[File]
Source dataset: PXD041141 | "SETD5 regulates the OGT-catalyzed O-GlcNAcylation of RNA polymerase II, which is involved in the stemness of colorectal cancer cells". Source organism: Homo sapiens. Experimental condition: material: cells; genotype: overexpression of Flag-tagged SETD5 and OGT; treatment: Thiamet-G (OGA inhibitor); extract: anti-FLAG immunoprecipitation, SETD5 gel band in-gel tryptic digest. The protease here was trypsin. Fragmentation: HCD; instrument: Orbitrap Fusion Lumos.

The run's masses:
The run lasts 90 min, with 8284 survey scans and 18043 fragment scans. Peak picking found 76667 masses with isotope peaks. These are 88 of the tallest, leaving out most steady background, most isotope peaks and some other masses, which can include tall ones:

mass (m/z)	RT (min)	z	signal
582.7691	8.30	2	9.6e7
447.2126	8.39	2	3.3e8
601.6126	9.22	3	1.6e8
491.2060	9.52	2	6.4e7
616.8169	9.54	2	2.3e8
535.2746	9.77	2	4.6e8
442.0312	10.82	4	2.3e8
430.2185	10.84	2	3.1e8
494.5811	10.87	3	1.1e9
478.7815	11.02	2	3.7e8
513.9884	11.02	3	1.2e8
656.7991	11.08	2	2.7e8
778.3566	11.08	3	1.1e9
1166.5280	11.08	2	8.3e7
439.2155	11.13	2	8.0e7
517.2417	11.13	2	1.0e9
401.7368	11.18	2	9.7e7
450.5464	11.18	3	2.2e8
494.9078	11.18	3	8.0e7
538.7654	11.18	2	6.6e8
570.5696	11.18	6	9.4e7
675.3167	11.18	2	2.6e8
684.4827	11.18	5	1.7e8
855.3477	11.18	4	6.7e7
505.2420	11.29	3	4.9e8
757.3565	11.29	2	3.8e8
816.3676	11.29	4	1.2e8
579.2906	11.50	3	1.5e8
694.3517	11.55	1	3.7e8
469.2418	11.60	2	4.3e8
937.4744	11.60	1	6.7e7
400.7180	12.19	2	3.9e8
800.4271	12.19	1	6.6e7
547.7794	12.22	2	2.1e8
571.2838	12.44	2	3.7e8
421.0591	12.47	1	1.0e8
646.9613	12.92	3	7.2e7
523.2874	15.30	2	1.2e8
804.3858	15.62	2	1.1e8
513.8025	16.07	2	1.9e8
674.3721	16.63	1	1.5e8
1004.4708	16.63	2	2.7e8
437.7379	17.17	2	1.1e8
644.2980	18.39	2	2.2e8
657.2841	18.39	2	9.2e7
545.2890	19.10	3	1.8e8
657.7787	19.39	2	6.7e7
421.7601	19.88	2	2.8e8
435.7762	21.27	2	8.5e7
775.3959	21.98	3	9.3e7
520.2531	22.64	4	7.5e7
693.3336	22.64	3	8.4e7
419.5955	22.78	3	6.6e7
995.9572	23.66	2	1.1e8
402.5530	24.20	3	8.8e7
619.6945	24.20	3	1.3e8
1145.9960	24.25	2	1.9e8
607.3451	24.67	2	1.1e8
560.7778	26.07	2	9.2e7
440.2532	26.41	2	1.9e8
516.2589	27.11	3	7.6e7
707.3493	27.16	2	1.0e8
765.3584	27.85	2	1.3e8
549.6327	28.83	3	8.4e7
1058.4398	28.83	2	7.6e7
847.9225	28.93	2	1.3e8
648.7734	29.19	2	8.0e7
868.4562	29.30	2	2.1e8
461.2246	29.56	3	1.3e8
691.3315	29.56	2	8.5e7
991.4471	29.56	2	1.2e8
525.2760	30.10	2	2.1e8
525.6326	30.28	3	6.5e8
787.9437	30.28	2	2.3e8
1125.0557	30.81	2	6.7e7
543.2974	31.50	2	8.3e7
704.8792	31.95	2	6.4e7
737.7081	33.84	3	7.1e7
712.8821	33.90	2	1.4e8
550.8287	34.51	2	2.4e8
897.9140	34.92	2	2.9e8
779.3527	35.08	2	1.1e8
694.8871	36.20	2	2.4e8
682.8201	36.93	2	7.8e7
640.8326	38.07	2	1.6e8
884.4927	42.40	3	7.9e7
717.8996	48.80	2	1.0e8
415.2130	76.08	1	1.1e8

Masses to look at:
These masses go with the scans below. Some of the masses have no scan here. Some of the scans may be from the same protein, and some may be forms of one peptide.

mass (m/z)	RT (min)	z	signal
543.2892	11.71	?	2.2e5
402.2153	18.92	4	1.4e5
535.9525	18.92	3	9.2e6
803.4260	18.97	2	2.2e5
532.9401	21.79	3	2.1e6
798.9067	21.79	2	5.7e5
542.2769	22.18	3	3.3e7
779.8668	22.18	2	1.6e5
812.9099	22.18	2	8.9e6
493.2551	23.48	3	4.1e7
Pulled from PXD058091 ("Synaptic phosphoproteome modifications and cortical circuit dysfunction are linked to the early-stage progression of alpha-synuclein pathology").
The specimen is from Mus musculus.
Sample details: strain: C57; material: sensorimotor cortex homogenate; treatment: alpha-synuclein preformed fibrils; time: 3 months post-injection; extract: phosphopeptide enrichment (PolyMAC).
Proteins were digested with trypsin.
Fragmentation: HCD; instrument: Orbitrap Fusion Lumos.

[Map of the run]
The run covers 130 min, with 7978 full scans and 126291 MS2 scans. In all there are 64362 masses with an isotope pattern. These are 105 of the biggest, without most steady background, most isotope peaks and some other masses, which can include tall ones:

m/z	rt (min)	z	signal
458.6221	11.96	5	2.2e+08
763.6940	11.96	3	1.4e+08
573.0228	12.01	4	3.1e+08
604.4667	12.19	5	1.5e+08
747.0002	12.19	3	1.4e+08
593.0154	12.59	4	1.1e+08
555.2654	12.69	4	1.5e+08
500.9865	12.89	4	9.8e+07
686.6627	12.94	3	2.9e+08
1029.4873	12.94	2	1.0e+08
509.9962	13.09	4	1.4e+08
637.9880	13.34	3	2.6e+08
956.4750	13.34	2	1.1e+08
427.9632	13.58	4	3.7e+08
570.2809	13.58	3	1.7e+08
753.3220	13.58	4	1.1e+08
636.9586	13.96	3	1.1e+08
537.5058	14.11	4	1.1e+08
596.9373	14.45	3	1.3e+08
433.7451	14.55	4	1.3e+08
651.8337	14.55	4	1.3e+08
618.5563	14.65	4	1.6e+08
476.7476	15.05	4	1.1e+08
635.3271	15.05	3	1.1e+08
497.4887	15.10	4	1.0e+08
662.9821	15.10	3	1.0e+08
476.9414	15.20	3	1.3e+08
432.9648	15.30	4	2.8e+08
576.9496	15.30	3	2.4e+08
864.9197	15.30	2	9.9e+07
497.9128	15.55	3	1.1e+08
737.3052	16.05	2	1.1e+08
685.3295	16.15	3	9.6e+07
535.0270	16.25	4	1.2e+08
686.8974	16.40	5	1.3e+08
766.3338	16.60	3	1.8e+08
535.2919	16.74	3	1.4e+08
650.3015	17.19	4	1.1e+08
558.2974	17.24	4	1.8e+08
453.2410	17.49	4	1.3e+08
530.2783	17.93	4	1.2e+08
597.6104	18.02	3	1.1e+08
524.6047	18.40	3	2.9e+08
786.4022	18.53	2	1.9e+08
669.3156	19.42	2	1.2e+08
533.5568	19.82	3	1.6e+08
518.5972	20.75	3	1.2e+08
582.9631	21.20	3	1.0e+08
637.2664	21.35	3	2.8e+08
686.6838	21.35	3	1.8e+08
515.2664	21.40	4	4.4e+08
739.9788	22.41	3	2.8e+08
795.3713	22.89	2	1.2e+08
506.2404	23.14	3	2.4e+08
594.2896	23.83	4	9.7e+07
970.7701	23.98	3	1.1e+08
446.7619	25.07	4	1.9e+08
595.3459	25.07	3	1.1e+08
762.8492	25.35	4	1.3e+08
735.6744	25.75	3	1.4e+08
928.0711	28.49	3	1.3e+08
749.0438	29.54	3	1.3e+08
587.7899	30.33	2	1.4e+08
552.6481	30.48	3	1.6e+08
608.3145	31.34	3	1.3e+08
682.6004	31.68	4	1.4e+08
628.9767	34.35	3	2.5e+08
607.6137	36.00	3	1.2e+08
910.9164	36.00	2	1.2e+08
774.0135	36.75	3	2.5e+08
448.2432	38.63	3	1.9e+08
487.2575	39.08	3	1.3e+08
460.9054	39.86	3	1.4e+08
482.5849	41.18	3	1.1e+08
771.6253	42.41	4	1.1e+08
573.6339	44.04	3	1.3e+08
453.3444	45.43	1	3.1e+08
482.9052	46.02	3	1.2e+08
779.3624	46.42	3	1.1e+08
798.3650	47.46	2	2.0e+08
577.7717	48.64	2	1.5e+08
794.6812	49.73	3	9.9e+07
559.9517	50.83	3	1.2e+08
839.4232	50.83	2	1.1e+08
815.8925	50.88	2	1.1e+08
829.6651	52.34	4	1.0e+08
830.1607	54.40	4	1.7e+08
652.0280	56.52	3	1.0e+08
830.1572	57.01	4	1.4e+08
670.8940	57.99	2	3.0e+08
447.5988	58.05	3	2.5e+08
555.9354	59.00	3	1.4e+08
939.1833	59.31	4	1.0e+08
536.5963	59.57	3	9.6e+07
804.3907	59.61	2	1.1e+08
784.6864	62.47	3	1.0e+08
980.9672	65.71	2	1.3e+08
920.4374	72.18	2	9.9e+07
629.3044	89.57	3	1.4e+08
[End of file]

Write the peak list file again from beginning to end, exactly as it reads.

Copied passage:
Source dataset: PXD041141 | "SETD5 regulates the OGT-catalyzed O-GlcNAcylation of RNA polymerase II, which is involved in the stemness of colorectal cancer cells". Source organism: Homo sapiens. Experimental condition: material: cells; genotype: overexpression of Flag-tagged SETD5 and OGT; treatment: Thiamet-G (OGA inhibitor); extract: anti-FLAG immunoprecipitation, SETD5 gel band in-gel tryptic digest. The protease here was trypsin. Fragmentation: HCD; instrument: Orbitrap Fusion Lumos.

The run's masses:
The run lasts 90 min, with 8284 survey scans and 18043 fragment scans. Peak picking found 76667 masses with isotope peaks. These are 88 of the tallest, leaving out most steady background, most isotope peaks and some other masses, which can include tall ones:

mass (m/z)	RT (min)	z	signal
582.7691	8.30	2	9.6e7
447.2126	8.39	2	3.3e8
601.6126	9.22	3	1.6e8
491.2060	9.52	2	6.4e7
616.8169	9.54	2	2.3e8
535.2746	9.77	2	4.6e8
442.0312	10.82	4	2.3e8
430.2185	10.84	2	3.1e8
494.5811	10.87	3	1.1e9
478.7815	11.02	2	3.7e8
513.9884	11.02	3	1.2e8
656.7991	11.08	2	2.7e8
778.3566	11.08	3	1.1e9
1166.5280	11.08	2	8.3e7
439.2155	11.13	2	8.0e7
517.2417	11.13	2	1.0e9
401.7368	11.18	2	9.7e7
450.5464	11.18	3	2.2e8
494.9078	11.18	3	8.0e7
538.7654	11.18	2	6.6e8
570.5696	11.18	6	9.4e7
675.3167	11.18	2	2.6e8
684.4827	11.18	5	1.7e8
855.3477	11.18	4	6.7e7
505.2420	11.29	3	4.9e8
757.3565	11.29	2	3.8e8
816.3676	11.29	4	1.2e8
579.2906	11.50	3	1.5e8
694.3517	11.55	1	3.7e8
469.2418	11.60	2	4.3e8
937.4744	11.60	1	6.7e7
400.7180	12.19	2	3.9e8
800.4271	12.19	1	6.6e7
547.7794	12.22	2	2.1e8
571.2838	12.44	2	3.7e8
421.0591	12.47	1	1.0e8
646.9613	12.92	3	7.2e7
523.2874	15.30	2	1.2e8
804.3858	15.62	2	1.1e8
513.8025	16.07	2	1.9e8
674.3721	16.63	1	1.5e8
1004.4708	16.63	2	2.7e8
437.7379	17.17	2	1.1e8
644.2980	18.39	2	2.2e8
657.2841	18.39	2	9.2e7
545.2890	19.10	3	1.8e8
657.7787	19.39	2	6.7e7
421.7601	19.88	2	2.8e8
435.7762	21.27	2	8.5e7
775.3959	21.98	3	9.3e7
520.2531	22.64	4	7.5e7
693.3336	22.64	3	8.4e7
419.5955	22.78	3	6.6e7
995.9572	23.66	2	1.1e8
402.5530	24.20	3	8.8e7
619.6945	24.20	3	1.3e8
1145.9960	24.25	2	1.9e8
607.3451	24.67	2	1.1e8
560.7778	26.07	2	9.2e7
440.2532	26.41	2	1.9e8
516.2589	27.11	3	7.6e7
707.3493	27.16	2	1.0e8
765.3584	27.85	2	1.3e8
549.6327	28.83	3	8.4e7
1058.4398	28.83	2	7.6e7
847.9225	28.93	2	1.3e8
648.7734	29.19	2	8.0e7
868.4562	29.30	2	2.1e8
461.2246	29.56	3	1.3e8
691.3315	29.56	2	8.5e7
991.4471	29.56	2	1.2e8
525.2760	30.10	2	2.1e8
525.6326	30.28	3	6.5e8
787.9437	30.28	2	2.3e8
1125.0557	30.81	2	6.7e7
543.2974	31.50	2	8.3e7
704.8792	31.95	2	6.4e7
737.7081	33.84	3	7.1e7
712.8821	33.90	2	1.4e8
550.8287	34.51	2	2.4e8
897.9140	34.92	2	2.9e8
779.3527	35.08	2	1.1e8
694.8871	36.20	2	2.4e8
682.8201	36.93	2	7.8e7
640.8326	38.07	2	1.6e8
884.4927	42.40	3	7.9e7
717.8996	48.80	2	1.0e8
415.2130	76.08	1	1.1e8

Masses to look at:
These masses go with the scans below. Some of the masses have no scan here. Some of the scans may be from the same protein, and some may be forms of one peptide.

mass (m/z)	RT (min)	z	signal
543.2892	11.71	?	2.2e5
402.2153	18.92	4	1.4e5
535.9525	18.92	3	9.2e6
803.4260	18.97	2	2.2e5
532.9401	21.79	3	2.1e6
798.9067	21.79	2	5.7e5
542.2769	22.18	3	3.3e7
779.8668	22.18	2	1.6e5
812.9099	22.18	2	8.9e6
493.2551	23.48	3	4.1e7
Pulled from PXD058091 ("Synaptic phosphoproteome modifications and cortical circuit dysfunction are linked to the early-stage progression of alpha-synuclein pathology").
The specimen is from Mus musculus.
Sample details: strain: C57; material: sensorimotor cortex homogenate; treatment: alpha-synuclein preformed fibrils; time: 3 months post-injection; extract: phosphopeptide enrichment (PolyMAC).
Proteins were digested with trypsin.
Fragmentation: HCD; instrument: Orbitrap Fusion Lumos.

[Map of the run]
The run covers 130 min, with 7978 full scans and 126291 MS2 scans. In all there are 64362 masses with an isotope pattern. These are 105 of the biggest, without most steady background, most isotope peaks and some other masses, which can include tall ones:

m/z	rt (min)	z	signal
458.6221	11.96	5	2.2e+08
763.6940	11.96	3	1.4e+08
573.0228	12.01	4	3.1e+08
604.4667	12.19	5	1.5e+08
747.0002	12.19	3	1.4e+08
593.0154	12.59	4	1.1e+08
555.2654	12.69	4	1.5e+08
500.9865	12.89	4	9.8e+07
686.6627	12.94	3	2.9e+08
1029.4873	12.94	2	1.0e+08
509.9962	13.09	4	1.4e+08
637.9880	13.34	3	2.6e+08
956.4750	13.34	2	1.1e+08
427.9632	13.58	4	3.7e+08
570.2809	13.58	3	1.7e+08
753.3220	13.58	4	1.1e+08
636.9586	13.96	3	1.1e+08
537.5058	14.11	4	1.1e+08
596.9373	14.45	3	1.3e+08
433.7451	14.55	4	1.3e+08
651.8337	14.55	4	1.3e+08
618.5563	14.65	4	1.6e+08
476.7476	15.05	4	1.1e+08
635.3271	15.05	3	1.1e+08
497.4887	15.10	4	1.0e+08
662.9821	15.10	3	1.0e+08
476.9414	15.20	3	1.3e+08
432.9648	15.30	4	2.8e+08
576.9496	15.30	3	2.4e+08
864.9197	15.30	2	9.9e+07
497.9128	15.55	3	1.1e+08
737.3052	16.05	2	1.1e+08
685.3295	16.15	3	9.6e+07
535.0270	16.25	4	1.2e+08
686.8974	16.40	5	1.3e+08
766.3338	16.60	3	1.8e+08
535.2919	16.74	3	1.4e+08
650.3015	17.19	4	1.1e+08
558.2974	17.24	4	1.8e+08
453.2410	17.49	4	1.3e+08
530.2783	17.93	4	1.2e+08
597.6104	18.02	3	1.1e+08
524.6047	18.40	3	2.9e+08
786.4022	18.53	2	1.9e+08
669.3156	19.42	2	1.2e+08
533.5568	19.82	3	1.6e+08
518.5972	20.75	3	1.2e+08
582.9631	21.20	3	1.0e+08
637.2664	21.35	3	2.8e+08
686.6838	21.35	3	1.8e+08
515.2664	21.40	4	4.4e+08
739.9788	22.41	3	2.8e+08
795.3713	22.89	2	1.2e+08
506.2404	23.14	3	2.4e+08
594.2896	23.83	4	9.7e+07
970.7701	23.98	3	1.1e+08
446.7619	25.07	4	1.9e+08
595.3459	25.07	3	1.1e+08
762.8492	25.35	4	1.3e+08
735.6744	25.75	3	1.4e+08
928.0711	28.49	3	1.3e+08
749.0438	29.54	3	1.3e+08
587.7899	30.33	2	1.4e+08
552.6481	30.48	3	1.6e+08
608.3145	31.34	3	1.3e+08
682.6004	31.68	4	1.4e+08
628.9767	34.35	3	2.5e+08
607.6137	36.00	3	1.2e+08
910.9164	36.00	2	1.2e+08
774.0135	36.75	3	2.5e+08
448.2432	38.63	3	1.9e+08
487.2575	39.08	3	1.3e+08
460.9054	39.86	3	1.4e+08
482.5849	41.18	3	1.1e+08
771.6253	42.41	4	1.1e+08
573.6339	44.04	3	1.3e+08
453.3444	45.43	1	3.1e+08
482.9052	46.02	3	1.2e+08
779.3624	46.42	3	1.1e+08
798.3650	47.46	2	2.0e+08
577.7717	48.64	2	1.5e+08
794.6812	49.73	3	9.9e+07
559.9517	50.83	3	1.2e+08
839.4232	50.83	2	1.1e+08
815.8925	50.88	2	1.1e+08
829.6651	52.34	4	1.0e+08
830.1607	54.40	4	1.7e+08
652.0280	56.52	3	1.0e+08
830.1572	57.01	4	1.4e+08
670.8940	57.99	2	3.0e+08
447.5988	58.05	3	2.5e+08
555.9354	59.00	3	1.4e+08
939.1833	59.31	4	1.0e+08
536.5963	59.57	3	9.6e+07
804.3907	59.61	2	1.1e+08
784.6864	62.47	3	1.0e+08
980.9672	65.71	2	1.3e+08
920.4374	72.18	2	9.9e+07
629.3044	89.57	3	1.4e+08